Our study has limitations. Our sample size was too small to detect statistically significant differences in SNHL risk after age 3 months. We may have underestimated SNHL risk among case-patients and controls because of loss to follow-up, particularly among children with only a single assessment at a younger age. Not all CMV-positive newborns identified through screening were enrolled. However, universal newborn hearing screening was not routinely done from 1982 to 1992, and thus, it is unlikely that there were systematic biases in the enrollment of participants by hearing status that would have affected our estimates. Although our control group had fewer audiological assessments and the first assessment occurred at an older age compared with case-patients, it does not affect our estimates of delayed-onset SNHL because the age at the last assessment was similar for both groups. Our control group included a small number of children selected among uninfected siblings of referred CMV-positive infants. Analyses including the control group consisting only of those selected among CMV-negative screened newborns resulted in similar findings. Thus, although the small number of controls may have limited the power of the study to detect some statistically significant differences, the control group appears to have been appropriately valid for comparisons. We were unable to precisely determine if SNHL was congenital or delayed-onset because not all case-patients had hearing evaluations in the first month of life. In addition, some infants only had click-evoked ABR without frequency-specific tone burst stimuli, which can result in false-negative results. Other than ruling out the administration of gentamicin to premature case-patients, we were unable to fully investigate other etiologies of SNHL. Data on genetic testing and noise exposure were not available, and the audiologic assessments did not consistently include testing at 3 and 6 kHz, which could have aided in the evaluation of noise-induced SNHL.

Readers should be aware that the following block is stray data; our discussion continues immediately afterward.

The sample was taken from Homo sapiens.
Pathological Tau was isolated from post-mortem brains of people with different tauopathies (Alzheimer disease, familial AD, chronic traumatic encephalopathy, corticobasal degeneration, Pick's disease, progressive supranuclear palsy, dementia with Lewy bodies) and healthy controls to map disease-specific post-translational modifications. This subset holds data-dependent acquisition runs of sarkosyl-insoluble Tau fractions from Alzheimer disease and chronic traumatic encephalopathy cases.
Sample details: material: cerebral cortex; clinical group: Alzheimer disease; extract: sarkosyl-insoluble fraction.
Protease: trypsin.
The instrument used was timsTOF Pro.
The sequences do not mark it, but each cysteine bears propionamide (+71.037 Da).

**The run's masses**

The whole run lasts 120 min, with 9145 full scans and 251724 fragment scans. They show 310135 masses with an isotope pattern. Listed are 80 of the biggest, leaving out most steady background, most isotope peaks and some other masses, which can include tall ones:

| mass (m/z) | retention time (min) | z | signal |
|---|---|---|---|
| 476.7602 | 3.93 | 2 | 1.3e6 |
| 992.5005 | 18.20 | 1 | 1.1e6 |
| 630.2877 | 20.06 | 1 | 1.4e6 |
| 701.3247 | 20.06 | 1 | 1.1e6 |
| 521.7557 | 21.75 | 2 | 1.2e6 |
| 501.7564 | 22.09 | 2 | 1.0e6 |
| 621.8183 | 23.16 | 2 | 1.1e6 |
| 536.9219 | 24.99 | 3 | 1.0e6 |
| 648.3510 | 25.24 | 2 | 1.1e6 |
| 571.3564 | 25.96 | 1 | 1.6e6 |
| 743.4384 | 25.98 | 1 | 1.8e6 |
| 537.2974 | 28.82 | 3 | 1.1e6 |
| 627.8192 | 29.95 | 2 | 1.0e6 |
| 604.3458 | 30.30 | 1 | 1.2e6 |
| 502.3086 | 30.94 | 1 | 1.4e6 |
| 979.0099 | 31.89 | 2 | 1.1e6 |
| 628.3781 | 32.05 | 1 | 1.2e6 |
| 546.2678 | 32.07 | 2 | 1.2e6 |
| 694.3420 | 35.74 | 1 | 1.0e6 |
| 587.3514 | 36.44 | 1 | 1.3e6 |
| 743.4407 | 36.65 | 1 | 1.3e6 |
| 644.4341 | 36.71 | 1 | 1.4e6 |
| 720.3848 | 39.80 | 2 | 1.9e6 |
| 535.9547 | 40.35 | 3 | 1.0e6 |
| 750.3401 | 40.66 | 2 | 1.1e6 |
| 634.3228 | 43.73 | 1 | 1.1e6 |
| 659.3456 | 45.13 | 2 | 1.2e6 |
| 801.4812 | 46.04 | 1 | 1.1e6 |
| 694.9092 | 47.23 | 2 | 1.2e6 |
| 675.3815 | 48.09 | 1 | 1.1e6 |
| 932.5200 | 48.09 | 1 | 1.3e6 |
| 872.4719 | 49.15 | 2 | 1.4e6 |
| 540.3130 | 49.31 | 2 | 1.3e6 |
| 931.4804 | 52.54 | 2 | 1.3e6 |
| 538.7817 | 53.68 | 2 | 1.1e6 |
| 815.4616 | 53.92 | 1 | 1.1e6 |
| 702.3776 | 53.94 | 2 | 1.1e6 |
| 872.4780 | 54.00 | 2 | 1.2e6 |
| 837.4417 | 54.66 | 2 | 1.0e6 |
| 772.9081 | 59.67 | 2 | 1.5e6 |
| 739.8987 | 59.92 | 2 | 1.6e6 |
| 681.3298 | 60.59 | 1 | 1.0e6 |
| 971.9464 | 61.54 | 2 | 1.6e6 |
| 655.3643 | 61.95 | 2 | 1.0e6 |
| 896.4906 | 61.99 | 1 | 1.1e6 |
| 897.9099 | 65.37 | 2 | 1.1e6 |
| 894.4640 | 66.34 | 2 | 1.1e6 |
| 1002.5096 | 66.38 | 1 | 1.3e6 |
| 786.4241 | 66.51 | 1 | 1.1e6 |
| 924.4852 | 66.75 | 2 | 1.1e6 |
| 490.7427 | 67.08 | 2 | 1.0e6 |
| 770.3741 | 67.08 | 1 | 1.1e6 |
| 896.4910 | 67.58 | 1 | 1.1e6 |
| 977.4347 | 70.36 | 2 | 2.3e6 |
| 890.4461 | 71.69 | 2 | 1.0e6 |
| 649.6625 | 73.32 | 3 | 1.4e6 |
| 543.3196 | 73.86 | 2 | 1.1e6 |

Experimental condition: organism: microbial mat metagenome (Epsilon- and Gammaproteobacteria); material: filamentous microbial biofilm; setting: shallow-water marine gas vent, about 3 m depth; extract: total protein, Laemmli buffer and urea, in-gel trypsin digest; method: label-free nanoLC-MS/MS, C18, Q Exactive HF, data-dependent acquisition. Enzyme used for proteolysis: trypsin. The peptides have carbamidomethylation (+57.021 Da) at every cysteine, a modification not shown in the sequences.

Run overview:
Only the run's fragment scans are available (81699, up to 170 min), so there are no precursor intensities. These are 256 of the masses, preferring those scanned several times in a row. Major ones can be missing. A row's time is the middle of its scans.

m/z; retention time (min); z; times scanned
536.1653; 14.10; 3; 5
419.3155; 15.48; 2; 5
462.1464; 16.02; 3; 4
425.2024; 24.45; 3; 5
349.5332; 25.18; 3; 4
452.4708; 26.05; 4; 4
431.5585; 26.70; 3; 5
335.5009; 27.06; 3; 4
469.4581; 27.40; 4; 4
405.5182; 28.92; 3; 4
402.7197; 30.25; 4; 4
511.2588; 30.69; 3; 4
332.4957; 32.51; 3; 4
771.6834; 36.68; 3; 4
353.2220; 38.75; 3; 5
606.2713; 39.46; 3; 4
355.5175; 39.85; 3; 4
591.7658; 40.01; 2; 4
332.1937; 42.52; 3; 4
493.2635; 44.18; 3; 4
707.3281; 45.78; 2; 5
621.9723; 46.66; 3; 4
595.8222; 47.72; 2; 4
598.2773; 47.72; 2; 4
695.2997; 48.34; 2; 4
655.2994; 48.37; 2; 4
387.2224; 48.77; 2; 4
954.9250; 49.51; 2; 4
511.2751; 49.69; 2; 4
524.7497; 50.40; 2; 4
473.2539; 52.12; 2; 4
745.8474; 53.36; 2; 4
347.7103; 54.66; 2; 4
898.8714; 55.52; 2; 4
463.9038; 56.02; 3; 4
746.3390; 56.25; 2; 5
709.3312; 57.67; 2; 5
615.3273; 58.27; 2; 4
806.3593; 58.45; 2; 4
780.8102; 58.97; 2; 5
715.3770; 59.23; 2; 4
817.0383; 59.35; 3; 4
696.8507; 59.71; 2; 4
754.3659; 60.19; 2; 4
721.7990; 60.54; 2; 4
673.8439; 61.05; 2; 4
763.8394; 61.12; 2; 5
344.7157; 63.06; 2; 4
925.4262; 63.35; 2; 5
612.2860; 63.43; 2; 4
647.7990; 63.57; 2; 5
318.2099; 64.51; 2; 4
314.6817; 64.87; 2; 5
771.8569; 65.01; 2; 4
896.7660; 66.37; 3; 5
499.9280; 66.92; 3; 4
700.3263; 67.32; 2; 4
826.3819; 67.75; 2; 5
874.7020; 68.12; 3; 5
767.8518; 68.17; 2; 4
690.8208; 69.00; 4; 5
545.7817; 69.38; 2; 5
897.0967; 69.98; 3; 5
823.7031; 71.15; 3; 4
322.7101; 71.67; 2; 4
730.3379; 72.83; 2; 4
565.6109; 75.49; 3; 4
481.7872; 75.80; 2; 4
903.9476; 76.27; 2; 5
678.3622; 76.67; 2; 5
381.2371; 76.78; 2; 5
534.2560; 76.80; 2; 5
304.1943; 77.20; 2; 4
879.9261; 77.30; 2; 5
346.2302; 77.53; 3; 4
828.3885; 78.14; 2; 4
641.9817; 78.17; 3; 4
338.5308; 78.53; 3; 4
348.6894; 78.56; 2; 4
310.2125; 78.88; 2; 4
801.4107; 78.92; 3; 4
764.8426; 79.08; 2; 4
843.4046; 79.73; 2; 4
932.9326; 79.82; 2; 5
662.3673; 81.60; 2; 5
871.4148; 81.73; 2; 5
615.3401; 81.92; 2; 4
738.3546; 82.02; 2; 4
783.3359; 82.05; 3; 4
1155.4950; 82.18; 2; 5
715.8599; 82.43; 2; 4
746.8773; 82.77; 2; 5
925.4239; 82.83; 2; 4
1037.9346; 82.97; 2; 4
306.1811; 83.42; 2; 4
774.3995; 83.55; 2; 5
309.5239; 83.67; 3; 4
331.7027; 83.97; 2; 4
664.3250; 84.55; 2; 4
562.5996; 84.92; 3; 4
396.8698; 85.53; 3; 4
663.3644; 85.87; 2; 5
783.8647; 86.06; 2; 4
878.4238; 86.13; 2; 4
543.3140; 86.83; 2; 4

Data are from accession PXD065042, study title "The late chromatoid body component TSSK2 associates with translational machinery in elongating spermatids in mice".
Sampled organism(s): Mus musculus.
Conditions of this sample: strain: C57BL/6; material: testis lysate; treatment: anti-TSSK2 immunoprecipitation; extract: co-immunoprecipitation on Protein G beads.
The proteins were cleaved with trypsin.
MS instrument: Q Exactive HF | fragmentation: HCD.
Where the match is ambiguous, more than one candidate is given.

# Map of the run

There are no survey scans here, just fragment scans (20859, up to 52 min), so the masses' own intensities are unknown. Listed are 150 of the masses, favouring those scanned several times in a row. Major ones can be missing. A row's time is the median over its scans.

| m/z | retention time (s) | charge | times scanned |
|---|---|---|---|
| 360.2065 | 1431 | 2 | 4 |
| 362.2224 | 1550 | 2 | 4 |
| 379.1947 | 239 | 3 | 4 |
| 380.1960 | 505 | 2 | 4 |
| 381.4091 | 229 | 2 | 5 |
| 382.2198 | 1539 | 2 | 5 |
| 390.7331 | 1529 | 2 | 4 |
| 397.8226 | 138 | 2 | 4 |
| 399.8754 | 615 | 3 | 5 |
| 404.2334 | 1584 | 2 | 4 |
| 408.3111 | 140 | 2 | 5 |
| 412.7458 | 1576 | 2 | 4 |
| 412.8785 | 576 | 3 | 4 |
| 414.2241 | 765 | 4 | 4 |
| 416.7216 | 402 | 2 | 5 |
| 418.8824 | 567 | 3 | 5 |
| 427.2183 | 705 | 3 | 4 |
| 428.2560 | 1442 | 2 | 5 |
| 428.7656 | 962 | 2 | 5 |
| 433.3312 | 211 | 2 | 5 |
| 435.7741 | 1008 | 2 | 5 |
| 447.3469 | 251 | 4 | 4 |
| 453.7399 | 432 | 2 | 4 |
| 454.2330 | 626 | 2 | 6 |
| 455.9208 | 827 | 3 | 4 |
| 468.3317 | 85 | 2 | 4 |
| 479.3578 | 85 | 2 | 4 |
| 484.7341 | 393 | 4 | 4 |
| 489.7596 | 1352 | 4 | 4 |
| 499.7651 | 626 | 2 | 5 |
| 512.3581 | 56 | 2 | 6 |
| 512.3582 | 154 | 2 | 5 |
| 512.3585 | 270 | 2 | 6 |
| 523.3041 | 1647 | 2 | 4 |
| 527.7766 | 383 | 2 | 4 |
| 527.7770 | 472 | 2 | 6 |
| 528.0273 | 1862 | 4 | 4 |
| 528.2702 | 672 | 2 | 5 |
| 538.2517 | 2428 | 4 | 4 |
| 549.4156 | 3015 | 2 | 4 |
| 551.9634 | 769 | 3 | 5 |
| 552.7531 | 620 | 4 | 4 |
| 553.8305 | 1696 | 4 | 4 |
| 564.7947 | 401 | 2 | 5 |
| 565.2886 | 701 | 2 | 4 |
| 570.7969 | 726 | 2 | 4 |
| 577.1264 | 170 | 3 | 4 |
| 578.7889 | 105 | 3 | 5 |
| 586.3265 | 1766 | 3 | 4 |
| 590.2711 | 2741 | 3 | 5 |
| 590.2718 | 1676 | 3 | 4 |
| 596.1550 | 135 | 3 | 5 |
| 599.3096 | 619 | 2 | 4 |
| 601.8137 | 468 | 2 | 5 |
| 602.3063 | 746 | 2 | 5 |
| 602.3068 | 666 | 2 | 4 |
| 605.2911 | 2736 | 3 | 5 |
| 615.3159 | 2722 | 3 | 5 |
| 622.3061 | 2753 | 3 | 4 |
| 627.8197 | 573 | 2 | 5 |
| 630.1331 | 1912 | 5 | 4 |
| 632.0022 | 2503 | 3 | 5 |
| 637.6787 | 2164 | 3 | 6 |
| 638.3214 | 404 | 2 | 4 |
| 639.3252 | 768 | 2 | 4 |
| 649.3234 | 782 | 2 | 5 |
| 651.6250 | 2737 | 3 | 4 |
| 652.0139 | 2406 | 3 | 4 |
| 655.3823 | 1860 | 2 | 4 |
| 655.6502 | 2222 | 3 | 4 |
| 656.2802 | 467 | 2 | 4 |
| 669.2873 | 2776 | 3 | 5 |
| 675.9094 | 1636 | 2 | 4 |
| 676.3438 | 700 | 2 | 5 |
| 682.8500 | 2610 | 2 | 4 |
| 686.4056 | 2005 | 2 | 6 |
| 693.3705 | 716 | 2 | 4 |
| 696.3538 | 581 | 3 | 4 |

The burden of CMV-related SNHL is substantial considering the potential impact of SNHL on children’s development and academic achievement and their need for ongoing audiologic monitoring and interventions. We estimate that ∼5% of children with asymptomatic congenital CMV infection, about 900 children annually, have SNHL ≥70 dB HL in at least 1 ear by age 12 months, and half of these children meet current candidacy criteria for cochlear implantation. As cochlear implant technologies and indications for their use continue to evolve, the number of children with asymptomatic congenital CMV infection and SNHL who might be considered candidates for cochlear implants could increase. Newborn screening for congenital CMV infection has the potential to identify children at risk for CMV-related SNHL who currently go unrecognized and who might benefit from earlier intervention.31 Additional investigation into the age of onset and risk factors for SNHL in children with asymptomatic congenital CMV infection are needed to inform the evaluation of the potential costs and benefits of CMV screening.
We thank all the children who participated in the study as well as their families and physicians for their lifetime of dedication and support for this study.